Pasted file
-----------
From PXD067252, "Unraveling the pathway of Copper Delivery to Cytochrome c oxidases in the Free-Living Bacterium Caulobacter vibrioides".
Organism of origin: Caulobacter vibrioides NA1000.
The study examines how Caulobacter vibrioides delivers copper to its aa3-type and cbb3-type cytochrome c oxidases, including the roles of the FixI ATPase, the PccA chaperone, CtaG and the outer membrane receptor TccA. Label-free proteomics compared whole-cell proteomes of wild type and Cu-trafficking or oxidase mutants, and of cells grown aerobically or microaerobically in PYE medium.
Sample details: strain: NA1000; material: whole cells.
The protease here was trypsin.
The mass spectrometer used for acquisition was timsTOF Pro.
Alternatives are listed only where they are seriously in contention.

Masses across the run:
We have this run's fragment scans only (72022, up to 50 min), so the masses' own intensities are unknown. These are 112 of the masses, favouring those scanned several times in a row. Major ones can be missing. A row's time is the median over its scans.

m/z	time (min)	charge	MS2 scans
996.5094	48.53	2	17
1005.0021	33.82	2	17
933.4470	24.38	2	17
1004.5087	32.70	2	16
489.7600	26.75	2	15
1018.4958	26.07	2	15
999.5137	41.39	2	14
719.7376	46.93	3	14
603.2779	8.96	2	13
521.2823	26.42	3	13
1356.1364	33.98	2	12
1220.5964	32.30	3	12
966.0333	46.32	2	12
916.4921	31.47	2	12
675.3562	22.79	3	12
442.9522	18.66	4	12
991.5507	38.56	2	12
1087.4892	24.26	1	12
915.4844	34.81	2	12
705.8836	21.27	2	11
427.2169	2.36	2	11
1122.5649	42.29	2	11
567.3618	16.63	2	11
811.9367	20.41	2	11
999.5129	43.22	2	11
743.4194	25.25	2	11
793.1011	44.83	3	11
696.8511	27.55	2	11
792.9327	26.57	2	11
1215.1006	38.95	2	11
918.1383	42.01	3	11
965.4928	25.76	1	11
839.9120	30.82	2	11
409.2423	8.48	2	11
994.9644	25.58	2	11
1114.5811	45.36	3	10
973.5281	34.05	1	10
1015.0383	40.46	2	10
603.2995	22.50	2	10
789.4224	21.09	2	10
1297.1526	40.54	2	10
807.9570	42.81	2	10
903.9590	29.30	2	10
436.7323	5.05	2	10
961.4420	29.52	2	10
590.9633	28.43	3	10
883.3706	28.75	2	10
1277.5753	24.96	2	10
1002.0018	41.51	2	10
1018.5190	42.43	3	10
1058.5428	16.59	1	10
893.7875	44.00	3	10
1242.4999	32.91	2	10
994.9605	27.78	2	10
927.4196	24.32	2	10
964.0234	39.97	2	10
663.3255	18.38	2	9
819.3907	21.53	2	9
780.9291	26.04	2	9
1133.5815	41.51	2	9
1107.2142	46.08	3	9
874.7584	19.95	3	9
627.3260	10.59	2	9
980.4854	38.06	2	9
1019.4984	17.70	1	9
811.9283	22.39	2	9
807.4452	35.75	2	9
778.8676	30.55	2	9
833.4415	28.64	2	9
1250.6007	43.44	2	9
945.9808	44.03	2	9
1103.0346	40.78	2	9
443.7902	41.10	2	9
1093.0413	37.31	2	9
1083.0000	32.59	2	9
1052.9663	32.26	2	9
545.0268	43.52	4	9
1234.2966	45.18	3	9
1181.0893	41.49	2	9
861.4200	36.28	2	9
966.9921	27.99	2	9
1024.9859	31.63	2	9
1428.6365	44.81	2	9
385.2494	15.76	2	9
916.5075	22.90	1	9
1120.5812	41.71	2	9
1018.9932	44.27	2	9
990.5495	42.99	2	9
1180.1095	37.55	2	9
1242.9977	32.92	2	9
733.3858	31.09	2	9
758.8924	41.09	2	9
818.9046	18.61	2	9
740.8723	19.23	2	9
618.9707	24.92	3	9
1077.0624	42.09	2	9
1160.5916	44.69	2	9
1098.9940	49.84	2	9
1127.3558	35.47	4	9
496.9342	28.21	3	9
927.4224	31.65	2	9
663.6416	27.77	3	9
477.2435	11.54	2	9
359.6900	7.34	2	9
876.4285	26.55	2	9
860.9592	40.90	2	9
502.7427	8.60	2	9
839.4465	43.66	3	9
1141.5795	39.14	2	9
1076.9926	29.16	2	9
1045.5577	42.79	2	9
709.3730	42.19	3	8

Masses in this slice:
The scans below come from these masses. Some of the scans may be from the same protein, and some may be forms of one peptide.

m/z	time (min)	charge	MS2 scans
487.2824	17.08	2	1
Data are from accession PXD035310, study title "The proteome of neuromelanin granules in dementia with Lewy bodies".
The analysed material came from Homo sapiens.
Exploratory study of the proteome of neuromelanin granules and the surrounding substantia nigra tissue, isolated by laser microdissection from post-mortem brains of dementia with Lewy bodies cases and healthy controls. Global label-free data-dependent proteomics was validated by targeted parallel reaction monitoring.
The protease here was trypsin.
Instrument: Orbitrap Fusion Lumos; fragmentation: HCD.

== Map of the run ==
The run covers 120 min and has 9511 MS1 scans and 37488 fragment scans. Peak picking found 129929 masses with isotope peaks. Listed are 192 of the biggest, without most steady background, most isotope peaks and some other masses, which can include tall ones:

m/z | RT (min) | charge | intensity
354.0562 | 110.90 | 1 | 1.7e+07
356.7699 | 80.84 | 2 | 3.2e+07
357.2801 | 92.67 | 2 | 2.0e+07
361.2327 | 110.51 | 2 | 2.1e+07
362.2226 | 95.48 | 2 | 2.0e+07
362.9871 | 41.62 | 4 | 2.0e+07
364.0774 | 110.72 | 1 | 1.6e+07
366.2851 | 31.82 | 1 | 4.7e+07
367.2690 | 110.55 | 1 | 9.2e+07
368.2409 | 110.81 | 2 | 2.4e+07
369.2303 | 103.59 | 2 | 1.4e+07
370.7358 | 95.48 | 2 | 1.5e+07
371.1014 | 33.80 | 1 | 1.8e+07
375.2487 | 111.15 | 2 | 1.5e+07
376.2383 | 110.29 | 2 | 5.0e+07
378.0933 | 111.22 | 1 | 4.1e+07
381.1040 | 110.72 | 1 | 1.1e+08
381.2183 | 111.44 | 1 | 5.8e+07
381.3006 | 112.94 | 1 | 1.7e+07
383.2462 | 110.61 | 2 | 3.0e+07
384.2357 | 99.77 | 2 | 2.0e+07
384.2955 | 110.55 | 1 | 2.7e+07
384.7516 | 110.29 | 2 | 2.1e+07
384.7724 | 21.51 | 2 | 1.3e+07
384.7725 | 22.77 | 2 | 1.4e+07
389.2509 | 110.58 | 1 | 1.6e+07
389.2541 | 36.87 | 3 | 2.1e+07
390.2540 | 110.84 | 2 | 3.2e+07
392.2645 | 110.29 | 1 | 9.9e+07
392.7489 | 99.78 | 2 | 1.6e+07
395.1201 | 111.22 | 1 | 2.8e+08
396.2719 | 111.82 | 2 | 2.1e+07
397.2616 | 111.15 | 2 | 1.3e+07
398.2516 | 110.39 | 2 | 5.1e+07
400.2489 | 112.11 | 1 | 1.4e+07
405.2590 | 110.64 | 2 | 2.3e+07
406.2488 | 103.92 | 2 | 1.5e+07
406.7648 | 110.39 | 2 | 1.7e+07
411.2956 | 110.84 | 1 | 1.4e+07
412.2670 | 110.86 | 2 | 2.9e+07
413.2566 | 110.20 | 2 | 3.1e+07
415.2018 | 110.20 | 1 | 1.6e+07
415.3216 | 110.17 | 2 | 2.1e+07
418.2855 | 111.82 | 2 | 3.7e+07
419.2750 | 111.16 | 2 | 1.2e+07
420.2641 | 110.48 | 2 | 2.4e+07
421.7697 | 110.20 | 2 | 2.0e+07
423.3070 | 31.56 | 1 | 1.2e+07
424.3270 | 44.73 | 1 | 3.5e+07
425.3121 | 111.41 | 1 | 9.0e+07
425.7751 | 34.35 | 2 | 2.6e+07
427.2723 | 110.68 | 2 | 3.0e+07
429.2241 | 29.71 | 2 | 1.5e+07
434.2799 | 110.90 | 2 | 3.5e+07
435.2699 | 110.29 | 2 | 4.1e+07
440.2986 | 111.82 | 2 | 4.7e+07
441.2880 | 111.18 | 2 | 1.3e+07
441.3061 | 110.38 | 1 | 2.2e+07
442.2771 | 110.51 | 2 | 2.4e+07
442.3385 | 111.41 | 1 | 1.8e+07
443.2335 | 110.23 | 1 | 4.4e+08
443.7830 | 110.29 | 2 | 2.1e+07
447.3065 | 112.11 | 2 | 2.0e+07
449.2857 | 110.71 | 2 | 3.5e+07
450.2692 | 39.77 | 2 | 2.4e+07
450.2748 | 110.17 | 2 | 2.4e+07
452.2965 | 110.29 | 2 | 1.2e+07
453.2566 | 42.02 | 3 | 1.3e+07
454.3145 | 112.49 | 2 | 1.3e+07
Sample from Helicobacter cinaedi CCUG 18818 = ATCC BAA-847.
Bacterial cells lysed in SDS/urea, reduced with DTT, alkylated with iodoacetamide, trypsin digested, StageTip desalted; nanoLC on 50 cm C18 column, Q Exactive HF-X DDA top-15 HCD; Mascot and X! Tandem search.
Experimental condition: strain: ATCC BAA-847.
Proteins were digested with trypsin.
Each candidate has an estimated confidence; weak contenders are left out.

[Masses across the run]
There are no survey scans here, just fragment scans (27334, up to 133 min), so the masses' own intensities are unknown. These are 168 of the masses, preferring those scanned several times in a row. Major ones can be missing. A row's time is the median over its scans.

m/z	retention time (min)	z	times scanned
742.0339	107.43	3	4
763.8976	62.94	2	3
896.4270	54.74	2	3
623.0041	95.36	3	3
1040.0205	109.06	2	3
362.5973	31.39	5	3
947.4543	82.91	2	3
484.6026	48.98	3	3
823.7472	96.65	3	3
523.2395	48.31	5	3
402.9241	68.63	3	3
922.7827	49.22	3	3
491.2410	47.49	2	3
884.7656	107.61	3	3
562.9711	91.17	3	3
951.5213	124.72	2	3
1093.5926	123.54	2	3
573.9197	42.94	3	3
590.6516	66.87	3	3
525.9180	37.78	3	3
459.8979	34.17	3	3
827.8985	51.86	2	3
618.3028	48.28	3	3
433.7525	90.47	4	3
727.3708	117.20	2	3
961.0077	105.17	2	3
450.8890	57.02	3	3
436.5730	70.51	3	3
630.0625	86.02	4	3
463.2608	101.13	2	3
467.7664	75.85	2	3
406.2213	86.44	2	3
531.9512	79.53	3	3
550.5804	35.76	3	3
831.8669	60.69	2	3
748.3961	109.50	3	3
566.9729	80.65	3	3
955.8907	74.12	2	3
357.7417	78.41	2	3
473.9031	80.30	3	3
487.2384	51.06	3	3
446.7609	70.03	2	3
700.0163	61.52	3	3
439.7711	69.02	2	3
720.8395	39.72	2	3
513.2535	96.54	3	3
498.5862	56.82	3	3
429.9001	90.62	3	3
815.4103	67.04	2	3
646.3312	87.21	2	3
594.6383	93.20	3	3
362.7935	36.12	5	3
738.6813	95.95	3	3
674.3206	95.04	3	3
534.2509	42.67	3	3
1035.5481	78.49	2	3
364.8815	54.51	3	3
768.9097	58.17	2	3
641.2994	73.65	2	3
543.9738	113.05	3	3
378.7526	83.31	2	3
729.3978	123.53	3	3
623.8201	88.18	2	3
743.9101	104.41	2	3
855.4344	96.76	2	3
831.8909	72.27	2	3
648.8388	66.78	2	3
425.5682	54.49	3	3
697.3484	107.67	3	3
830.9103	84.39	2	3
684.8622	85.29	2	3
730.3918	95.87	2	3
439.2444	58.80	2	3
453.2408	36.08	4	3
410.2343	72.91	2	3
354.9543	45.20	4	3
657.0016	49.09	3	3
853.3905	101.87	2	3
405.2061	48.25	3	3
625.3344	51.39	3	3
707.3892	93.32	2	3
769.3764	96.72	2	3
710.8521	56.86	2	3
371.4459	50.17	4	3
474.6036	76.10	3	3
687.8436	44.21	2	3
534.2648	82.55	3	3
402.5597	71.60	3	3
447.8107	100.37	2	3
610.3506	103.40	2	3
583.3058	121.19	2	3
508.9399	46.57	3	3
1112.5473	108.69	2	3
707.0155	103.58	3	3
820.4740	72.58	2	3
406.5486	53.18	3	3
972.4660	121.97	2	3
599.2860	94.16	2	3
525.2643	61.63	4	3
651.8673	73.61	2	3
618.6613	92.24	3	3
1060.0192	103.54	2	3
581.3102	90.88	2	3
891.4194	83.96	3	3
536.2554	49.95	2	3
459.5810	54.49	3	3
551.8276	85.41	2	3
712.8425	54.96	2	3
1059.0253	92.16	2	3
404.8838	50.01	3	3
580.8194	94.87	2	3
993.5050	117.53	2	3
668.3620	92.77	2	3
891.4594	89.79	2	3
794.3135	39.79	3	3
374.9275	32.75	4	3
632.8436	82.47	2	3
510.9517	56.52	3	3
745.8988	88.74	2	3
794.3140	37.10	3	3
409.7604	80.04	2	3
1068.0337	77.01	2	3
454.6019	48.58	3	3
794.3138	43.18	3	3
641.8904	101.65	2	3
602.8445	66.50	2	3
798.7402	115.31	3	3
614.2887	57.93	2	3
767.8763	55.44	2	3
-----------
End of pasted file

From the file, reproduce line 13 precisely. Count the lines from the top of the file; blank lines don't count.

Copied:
933.4470	24.38	2	17